chinooksaleebay.jpg

The Chinook

Washington State Ferries has re-listed the passenger-only Chinook ferry on eBay, starting the bidding at $4.5 million , the same price of the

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Why is WSF Getting Rid of Boats?

chinooksaleebay.jpg

The Chinook

Washington State Ferries has re-listed the passenger-only Chinook ferry on eBay, starting the bidding at $4.5 million, the same price of the previous listing that fetched no bidders.

WSF"s director of legal services and contracts, Tim McGuigan, admits that he too questioned why the vessel was listed at a price that's already failed. But, he said he was instructed by WSF executive management to re-list the vessel at the fair market value ($4.5), per the instructions of Senate Bill 5862 that instructed WSF to sell the Chinook and Snohomish and deposit the money into an account to be used by King County for passenger-only ferry service.

"Given some of the comments we've heard from potential bidders," he said last week, "our initial listing may have been too high, at least for a sale in the near future."

The Snohomish, however, will not be auctioned off. McGuigan said WSF still intends to sell the boat, but that it will retain the Snohomish until they feel comfortable that they won't need to use it as a backup. McGuigan defered to WSF executive management when asked why they were allowed to retain the Snohomish, even though the bill calls for its listing by June of 2007. A WSF spokesperson said they had been given a "bye," and could sell the Snohomish when they no longer needed it as a backup.

Update, 4 p.m.: When asked why WSF was allowed to retain the Snohomish, even though the bill calls for its listing by June of 2007, Department of Transportation Chief of Staff Steve Reinmuth said, "We have had communications with (the Legislature) as we have designed mitigation as the steel electrics (were) pulled. They have indicated through legislatures and others, that it's OK."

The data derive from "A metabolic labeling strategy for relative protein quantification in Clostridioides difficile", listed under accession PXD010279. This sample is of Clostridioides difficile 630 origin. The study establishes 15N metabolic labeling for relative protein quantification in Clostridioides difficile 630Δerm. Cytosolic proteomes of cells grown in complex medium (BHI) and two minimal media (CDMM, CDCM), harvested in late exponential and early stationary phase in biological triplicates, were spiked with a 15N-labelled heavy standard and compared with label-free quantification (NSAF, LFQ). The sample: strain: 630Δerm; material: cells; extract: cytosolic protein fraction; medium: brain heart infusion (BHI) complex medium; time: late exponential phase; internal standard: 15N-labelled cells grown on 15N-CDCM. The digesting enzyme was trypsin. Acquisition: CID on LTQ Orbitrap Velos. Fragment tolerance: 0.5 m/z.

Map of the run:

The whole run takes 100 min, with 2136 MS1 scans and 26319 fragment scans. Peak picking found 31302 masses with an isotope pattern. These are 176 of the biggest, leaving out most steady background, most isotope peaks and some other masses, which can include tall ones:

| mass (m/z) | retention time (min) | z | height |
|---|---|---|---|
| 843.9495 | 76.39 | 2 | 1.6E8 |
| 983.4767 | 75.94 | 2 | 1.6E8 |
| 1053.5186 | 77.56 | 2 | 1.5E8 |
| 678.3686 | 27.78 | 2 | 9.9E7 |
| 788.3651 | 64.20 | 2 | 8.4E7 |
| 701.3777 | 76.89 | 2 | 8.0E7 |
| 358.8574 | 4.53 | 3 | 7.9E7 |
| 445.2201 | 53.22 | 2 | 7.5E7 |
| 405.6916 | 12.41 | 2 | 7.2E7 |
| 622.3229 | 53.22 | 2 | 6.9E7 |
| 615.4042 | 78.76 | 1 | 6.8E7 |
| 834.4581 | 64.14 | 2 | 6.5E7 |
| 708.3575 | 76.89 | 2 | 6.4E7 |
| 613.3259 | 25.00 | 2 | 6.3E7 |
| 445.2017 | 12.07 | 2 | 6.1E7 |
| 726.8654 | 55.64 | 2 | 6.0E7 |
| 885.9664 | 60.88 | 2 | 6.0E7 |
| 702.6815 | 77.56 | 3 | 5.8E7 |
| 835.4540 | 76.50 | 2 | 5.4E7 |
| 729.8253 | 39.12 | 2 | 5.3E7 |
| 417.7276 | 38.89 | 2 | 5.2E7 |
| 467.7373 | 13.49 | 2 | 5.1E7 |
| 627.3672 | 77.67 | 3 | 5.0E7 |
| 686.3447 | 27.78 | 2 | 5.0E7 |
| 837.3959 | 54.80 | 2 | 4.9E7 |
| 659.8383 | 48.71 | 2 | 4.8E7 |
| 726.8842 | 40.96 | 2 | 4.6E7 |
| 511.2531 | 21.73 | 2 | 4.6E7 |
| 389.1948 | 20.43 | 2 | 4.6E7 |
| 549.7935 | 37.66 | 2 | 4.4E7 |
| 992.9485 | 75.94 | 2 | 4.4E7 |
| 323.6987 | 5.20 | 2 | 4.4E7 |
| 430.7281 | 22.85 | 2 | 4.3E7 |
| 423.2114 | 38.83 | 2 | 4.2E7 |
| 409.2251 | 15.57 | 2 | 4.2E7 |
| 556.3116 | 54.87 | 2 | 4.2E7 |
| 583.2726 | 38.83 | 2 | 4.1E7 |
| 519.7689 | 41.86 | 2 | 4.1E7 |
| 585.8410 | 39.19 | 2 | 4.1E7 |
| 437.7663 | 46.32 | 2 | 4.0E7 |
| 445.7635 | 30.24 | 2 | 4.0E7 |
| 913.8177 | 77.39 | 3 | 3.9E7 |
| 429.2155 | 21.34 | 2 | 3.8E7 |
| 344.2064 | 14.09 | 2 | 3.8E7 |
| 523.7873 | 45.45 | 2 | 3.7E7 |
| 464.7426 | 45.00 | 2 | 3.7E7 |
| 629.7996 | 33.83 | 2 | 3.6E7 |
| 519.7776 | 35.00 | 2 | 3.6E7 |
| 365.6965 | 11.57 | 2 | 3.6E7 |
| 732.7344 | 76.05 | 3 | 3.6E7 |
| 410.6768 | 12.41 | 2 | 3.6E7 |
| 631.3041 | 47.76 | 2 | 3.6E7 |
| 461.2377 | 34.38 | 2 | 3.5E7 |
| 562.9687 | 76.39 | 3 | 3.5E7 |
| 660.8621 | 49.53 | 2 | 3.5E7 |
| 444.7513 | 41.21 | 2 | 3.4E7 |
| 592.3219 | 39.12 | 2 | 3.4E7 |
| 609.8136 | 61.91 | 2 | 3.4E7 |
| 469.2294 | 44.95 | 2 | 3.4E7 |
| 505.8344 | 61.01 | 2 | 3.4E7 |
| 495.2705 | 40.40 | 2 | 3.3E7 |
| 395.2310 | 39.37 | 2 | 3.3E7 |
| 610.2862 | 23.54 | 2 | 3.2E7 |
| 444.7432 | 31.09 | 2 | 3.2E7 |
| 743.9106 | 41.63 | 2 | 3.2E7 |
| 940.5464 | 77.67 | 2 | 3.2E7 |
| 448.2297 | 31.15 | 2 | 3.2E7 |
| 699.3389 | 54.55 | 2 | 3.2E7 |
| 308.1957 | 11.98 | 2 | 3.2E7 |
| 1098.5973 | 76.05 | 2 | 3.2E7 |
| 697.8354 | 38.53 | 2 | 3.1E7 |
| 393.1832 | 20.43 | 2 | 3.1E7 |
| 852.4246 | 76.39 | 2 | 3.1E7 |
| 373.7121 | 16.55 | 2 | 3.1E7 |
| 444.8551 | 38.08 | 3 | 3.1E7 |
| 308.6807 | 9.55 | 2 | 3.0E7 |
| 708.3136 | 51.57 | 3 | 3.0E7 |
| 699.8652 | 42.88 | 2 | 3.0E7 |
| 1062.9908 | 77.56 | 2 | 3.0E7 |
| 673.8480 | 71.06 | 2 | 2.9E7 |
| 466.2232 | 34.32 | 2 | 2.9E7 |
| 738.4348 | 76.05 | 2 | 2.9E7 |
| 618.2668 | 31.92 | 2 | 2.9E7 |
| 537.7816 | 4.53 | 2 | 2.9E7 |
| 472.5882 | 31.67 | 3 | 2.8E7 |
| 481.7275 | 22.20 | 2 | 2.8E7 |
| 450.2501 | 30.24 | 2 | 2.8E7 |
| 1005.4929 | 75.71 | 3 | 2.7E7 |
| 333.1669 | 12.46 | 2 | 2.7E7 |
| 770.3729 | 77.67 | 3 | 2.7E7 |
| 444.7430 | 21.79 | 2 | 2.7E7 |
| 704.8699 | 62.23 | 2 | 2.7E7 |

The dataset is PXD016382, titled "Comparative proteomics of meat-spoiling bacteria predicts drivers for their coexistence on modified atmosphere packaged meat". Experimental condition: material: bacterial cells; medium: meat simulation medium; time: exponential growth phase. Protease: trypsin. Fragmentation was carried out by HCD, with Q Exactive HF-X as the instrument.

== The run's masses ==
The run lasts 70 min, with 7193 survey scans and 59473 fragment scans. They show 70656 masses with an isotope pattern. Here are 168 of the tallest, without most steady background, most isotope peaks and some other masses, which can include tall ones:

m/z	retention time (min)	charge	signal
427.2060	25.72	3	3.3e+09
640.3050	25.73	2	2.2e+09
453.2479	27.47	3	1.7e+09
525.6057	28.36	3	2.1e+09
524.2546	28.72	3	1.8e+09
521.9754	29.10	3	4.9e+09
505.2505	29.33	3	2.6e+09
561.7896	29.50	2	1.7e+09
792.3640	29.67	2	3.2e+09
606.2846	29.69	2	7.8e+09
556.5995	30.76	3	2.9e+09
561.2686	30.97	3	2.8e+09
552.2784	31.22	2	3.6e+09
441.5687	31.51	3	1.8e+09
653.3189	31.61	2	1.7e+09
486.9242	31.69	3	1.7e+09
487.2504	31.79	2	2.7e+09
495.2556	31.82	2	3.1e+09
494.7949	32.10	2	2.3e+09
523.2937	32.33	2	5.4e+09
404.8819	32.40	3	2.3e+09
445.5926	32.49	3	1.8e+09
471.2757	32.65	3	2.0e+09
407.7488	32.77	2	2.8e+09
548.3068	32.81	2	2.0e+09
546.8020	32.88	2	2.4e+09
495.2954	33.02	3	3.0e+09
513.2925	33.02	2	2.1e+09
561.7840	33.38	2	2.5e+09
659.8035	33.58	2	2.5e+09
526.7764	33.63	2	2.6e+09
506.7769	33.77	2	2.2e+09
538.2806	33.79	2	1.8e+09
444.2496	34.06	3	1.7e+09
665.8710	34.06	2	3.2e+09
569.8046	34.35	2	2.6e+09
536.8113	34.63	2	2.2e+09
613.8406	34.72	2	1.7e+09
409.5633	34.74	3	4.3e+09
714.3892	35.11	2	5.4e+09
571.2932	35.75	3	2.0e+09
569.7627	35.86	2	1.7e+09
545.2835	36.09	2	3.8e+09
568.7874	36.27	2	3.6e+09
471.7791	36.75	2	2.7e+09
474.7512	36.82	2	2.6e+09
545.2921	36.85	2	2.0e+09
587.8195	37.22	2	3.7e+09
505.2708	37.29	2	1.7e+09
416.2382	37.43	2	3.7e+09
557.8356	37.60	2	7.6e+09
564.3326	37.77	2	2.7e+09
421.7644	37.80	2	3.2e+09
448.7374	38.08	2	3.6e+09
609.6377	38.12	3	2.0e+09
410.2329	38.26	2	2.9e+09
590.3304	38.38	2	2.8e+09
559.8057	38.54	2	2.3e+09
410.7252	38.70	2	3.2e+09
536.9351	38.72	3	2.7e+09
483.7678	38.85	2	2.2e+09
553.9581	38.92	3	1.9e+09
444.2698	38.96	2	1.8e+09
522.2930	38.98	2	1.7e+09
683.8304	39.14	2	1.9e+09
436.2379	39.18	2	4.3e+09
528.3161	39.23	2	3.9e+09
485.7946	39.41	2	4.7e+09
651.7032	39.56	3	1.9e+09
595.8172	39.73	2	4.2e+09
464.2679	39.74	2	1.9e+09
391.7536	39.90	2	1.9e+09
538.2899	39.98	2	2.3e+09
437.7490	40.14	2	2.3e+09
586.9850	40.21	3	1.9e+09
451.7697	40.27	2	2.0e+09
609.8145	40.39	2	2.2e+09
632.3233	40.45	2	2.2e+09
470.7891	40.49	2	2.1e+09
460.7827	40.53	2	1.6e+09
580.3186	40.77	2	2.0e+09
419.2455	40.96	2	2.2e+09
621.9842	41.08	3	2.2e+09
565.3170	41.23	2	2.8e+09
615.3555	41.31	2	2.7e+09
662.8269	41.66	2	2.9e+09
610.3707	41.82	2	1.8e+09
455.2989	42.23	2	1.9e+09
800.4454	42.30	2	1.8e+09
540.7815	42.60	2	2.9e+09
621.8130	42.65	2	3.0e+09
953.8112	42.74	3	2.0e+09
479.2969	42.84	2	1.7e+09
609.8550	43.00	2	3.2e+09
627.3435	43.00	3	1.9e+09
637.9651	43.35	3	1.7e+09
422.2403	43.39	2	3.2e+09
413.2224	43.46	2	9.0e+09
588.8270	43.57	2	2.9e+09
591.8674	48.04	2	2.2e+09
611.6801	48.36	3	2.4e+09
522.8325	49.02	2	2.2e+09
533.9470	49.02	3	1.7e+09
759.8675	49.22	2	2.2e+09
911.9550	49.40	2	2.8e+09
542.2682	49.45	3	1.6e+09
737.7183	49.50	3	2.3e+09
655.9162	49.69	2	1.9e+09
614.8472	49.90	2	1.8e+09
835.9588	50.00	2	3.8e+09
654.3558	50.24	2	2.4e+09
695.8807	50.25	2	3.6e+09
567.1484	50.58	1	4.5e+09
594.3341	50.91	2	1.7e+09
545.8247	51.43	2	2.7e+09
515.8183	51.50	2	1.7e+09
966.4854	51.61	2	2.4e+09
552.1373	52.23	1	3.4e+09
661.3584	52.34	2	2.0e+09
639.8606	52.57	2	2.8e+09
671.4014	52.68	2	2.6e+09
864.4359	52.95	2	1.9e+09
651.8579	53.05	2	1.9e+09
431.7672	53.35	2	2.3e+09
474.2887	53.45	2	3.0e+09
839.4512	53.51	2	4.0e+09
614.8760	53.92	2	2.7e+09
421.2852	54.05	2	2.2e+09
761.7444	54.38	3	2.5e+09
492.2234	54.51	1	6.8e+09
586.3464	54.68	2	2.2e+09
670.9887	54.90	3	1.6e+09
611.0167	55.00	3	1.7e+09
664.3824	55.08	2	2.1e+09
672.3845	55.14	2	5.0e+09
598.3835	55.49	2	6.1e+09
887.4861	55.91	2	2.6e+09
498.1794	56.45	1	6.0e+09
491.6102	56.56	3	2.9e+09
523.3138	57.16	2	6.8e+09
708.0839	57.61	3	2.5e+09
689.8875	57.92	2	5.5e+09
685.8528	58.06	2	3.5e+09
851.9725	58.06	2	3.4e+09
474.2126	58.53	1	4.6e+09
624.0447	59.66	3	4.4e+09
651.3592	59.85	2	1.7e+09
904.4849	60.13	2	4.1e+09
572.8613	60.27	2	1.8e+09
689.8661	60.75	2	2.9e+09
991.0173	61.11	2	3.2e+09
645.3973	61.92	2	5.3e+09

He also said there is language in the bill that gives the department of transportation "unique authority" in times of emergency, which he says WSF has been through recently. Reinmuth said he was not sure which legislatures WSF had received permission from to not sell the Snohomish, but that he would find out and get back to us.

That WSF is selling any working vessels at the moment is a bit surprising. WSF doesn't have enough operations vessels to fill its runs as it is. Steilacoom II, servicing the Port Townsend/Keystone run, is on loan from Pierce County. And as recently as last month, WSF had to go outside the fleet to lease boats for the Bremerton run.

In a email received from the office of Sen. Phil Rockefeller, one of the bill's sponsors, the Senator says the Chinook does not have a bow load configuration, and therefore cannot land at any of the WSF terminals, besides Pier 50 in Seattle. According to McGuigan, this is something that could be added to The Chinook. Though he's not sure what it would cost. (The Chinook used to run between Bremerton and Pier 50. Since then, the dock in Bremerton has changed, and the boat would not be able to land there.)

So, why doesn't WSF hold onto the working vessels they have, even if it means updates and repairs?

Reinmuth says it's because WSF and DOT are following the Legislature's instructions and because the Legislature had not allocated any funds to be used that way.

 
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